Three new species recorded from Visakhapatnam at the recently-concluded Asian Waterbird Census

Birdwatchers record over 130 species of winter migratory birds from Visakhapatnam

Published - March 05, 2022 04:53 pm IST

Great knot in flight with lesser sand plovers at Bhimli beach near Visakhapatnam.

Great knot in flight with lesser sand plovers at Bhimli beach near Visakhapatnam. | Photo Credit: Prem Swaroop Kolluru

The winter sun rays gently lifted the morning haze; basking in its warmth were the winged winter visitors at the undisturbed stretch of the Bheemli beach. At a corner, Janardhan Uppada and Prem Swaroop Kolluru waited patiently as they zoomed their lenses on the birds, waiting for the "perfect" shot. The winter mornings kept the members of the Vizag Birdwatchers' Society (VBS) on their toes, as they visited the wetlands and water bodies in and around Visakhapatnam. The Asian Waterbird Census (AWC) was almost getting over and they had collected some encouraging data this year. After nearly an hour of waiting, Janardhan and Prem chanced upon the season's new records — Great Knot and Sanderling. These two bird species were recorded for the first time from Visakhapatnam during the recently concluded AWC. "We spotted two great knots and six sanderlings while exploring the area," says Janardhan.

Great knot seen at Bhimli beach near Visakhapatnam.

Great knot seen at Bhimli beach near Visakhapatnam. | Photo Credit: Prem Swaroop Kolluru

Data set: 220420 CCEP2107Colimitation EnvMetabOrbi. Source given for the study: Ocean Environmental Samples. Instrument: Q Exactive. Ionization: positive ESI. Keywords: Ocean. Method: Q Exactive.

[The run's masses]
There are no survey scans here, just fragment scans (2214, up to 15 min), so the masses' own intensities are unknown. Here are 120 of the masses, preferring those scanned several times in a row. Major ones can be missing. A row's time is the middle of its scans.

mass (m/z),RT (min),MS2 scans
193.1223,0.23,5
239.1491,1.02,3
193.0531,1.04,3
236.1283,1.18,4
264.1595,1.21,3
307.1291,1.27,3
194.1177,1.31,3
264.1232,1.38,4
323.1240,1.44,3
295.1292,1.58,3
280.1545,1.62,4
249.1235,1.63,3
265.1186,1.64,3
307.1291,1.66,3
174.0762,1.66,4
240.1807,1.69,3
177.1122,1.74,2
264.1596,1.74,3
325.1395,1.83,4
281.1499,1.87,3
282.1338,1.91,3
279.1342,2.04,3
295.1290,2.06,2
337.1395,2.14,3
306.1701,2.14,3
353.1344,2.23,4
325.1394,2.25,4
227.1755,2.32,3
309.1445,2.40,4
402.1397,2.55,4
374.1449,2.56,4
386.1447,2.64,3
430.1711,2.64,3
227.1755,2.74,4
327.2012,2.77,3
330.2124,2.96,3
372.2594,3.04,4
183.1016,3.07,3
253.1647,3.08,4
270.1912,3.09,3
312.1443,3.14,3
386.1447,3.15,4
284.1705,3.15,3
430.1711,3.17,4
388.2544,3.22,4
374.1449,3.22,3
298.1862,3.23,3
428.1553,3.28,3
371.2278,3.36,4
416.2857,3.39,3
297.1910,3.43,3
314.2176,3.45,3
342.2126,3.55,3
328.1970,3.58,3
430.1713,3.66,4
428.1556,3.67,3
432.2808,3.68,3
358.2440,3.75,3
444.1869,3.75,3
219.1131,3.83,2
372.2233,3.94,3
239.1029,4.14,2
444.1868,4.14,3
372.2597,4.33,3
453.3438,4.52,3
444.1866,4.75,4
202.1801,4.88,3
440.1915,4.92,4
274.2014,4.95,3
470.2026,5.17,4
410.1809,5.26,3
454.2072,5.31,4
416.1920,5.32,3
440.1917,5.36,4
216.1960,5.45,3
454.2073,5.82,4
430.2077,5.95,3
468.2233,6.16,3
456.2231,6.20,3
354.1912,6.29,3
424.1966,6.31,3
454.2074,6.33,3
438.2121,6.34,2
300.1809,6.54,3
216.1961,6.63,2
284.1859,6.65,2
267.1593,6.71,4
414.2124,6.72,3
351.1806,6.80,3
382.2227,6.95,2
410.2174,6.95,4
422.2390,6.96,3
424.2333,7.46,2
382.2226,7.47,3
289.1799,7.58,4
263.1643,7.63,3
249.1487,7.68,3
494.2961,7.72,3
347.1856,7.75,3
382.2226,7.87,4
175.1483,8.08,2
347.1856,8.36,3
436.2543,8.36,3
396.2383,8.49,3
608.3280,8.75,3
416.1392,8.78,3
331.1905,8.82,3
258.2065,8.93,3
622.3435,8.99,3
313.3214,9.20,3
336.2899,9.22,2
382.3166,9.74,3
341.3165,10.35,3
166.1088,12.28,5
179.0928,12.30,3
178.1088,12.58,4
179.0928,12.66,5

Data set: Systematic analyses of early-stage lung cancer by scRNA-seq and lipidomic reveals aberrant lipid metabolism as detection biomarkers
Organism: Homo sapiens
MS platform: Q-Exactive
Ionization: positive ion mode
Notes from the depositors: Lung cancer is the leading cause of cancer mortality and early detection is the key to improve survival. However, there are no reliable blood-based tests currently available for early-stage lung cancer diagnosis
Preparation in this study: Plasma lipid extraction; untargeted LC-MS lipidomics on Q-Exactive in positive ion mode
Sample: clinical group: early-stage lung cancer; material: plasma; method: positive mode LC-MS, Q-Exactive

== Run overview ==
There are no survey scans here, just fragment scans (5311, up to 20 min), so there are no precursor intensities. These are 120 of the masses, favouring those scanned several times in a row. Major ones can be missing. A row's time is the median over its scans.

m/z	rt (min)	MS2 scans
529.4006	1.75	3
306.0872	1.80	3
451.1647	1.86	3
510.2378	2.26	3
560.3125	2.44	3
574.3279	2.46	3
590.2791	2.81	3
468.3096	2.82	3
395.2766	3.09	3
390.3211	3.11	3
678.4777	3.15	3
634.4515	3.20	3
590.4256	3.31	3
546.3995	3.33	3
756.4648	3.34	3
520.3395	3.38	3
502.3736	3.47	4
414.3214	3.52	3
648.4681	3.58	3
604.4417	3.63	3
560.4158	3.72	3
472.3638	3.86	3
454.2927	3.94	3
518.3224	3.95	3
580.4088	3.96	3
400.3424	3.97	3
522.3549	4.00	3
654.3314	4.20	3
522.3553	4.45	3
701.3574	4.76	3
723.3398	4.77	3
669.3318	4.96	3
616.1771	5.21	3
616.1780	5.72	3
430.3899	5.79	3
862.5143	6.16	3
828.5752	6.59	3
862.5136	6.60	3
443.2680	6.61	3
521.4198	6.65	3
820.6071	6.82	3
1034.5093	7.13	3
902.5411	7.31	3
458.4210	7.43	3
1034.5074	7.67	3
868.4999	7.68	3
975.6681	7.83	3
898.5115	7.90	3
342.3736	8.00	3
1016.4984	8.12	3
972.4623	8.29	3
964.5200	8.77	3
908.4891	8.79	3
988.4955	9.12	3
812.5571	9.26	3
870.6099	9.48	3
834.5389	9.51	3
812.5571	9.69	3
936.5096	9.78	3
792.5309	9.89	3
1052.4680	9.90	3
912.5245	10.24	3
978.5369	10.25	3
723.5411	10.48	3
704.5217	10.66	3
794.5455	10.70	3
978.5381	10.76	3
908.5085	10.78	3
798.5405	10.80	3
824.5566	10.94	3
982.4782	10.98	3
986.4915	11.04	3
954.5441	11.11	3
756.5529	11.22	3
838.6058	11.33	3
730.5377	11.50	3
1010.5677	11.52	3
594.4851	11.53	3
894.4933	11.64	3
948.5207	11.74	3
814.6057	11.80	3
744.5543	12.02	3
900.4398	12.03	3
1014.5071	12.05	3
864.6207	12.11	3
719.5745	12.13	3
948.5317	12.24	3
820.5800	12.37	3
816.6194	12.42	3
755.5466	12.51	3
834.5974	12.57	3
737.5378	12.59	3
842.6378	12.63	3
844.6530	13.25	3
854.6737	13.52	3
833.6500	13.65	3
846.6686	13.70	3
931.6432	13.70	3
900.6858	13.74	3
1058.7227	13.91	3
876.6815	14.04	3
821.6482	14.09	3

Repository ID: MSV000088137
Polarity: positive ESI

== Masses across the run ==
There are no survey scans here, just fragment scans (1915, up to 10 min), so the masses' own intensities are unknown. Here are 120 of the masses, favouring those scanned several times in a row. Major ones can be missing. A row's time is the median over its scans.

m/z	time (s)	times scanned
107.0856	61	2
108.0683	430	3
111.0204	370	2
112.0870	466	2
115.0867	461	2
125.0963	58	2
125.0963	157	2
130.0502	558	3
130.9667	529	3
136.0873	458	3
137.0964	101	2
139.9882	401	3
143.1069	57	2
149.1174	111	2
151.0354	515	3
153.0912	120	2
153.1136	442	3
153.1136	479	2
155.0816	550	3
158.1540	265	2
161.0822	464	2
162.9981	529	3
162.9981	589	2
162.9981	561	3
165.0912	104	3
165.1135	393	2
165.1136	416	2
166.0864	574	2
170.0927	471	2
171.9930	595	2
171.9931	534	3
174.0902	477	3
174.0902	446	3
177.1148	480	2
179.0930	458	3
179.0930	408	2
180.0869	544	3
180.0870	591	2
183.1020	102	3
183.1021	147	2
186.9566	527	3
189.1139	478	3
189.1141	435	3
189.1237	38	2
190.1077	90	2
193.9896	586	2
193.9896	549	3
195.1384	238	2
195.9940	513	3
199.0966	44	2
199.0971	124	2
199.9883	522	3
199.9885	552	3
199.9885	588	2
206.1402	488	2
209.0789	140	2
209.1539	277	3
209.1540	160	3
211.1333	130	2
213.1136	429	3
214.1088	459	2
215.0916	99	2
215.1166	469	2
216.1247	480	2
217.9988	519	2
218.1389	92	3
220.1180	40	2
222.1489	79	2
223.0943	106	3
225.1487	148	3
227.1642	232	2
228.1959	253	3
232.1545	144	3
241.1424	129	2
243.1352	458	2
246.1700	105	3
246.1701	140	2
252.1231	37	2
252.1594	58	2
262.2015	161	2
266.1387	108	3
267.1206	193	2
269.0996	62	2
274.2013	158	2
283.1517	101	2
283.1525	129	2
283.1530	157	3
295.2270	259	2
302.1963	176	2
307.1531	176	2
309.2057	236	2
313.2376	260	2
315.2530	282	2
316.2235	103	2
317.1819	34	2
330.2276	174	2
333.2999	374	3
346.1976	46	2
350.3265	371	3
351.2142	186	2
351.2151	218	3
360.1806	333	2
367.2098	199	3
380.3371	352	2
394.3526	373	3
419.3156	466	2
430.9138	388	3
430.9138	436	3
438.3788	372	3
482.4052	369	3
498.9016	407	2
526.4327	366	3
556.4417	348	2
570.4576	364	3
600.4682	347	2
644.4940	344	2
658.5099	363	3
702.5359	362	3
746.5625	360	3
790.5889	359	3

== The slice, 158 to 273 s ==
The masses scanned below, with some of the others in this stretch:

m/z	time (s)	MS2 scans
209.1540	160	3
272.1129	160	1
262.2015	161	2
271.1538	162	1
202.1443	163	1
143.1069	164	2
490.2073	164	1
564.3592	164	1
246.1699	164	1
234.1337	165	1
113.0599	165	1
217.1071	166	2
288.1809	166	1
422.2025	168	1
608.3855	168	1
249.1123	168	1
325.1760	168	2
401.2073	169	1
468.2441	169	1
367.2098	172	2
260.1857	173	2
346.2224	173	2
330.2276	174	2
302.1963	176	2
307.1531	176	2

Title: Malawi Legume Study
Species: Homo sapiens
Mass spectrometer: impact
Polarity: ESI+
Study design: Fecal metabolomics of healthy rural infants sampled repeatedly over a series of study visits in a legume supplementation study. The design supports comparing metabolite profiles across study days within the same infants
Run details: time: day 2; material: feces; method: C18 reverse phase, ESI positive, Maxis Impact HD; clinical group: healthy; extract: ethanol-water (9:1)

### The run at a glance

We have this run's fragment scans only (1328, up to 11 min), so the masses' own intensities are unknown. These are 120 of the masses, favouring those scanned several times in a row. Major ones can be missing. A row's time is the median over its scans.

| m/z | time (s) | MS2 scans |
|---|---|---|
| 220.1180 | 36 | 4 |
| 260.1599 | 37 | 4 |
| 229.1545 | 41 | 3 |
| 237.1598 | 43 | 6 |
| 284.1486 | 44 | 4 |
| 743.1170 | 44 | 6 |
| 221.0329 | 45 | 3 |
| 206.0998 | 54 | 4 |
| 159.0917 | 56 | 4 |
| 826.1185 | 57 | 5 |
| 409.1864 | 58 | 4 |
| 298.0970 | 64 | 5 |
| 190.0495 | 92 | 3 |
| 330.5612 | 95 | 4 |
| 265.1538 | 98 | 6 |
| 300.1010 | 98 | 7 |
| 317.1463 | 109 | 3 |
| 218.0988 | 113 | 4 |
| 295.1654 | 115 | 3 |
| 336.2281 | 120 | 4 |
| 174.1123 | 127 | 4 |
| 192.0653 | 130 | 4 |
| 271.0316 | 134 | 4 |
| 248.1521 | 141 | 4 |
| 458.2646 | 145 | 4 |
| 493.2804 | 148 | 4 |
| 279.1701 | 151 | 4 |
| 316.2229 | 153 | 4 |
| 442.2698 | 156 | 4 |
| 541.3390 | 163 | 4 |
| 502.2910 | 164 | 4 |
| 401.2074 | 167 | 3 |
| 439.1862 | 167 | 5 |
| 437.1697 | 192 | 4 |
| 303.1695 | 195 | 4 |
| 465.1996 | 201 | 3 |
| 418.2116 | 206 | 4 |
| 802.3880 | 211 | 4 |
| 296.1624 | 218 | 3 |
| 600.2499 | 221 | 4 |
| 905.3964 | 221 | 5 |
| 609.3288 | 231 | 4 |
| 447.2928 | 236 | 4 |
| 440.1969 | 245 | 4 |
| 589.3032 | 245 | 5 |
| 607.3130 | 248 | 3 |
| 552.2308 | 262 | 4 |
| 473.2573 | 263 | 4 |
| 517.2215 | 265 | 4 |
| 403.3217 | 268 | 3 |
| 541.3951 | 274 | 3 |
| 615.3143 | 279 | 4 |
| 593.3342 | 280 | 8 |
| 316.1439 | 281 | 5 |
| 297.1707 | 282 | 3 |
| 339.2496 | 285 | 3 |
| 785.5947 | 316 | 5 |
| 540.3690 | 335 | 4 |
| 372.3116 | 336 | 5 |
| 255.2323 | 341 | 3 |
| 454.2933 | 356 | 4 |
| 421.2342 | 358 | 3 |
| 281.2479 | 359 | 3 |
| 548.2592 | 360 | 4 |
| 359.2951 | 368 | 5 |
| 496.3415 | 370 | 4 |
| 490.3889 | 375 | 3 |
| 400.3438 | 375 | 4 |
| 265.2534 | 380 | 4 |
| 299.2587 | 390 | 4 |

Great knot is listed as an 'endangered' species by the IUCN and is a small wader. It is the largest of the calidrid species and has its breeding habitat in Tundra in northeast Siberia. They are mainly migratory birds visiting the coasts in southern Asia. "Earlier they were recorded in Kakinada in good numbers but never in this part of Andhra Pradesh," says Prem. Sanderling, a small wading bird, is a circumpolar Arctic breeder. It is a long-distance migrant, migrating in winter to South America, South Europe, Africa, and Australia. Sanderling was earlier recorded in a few numbers from Kakinada and Srikakulam.

A few days after the first two record sightings of the season, Janardhan stumbled upon the third new record of this year's AWC. While crossing the backwaters of a channel near the NTPC ash pond, Janardhan spotted two broad billed sandpipers in the waters.

Rare finds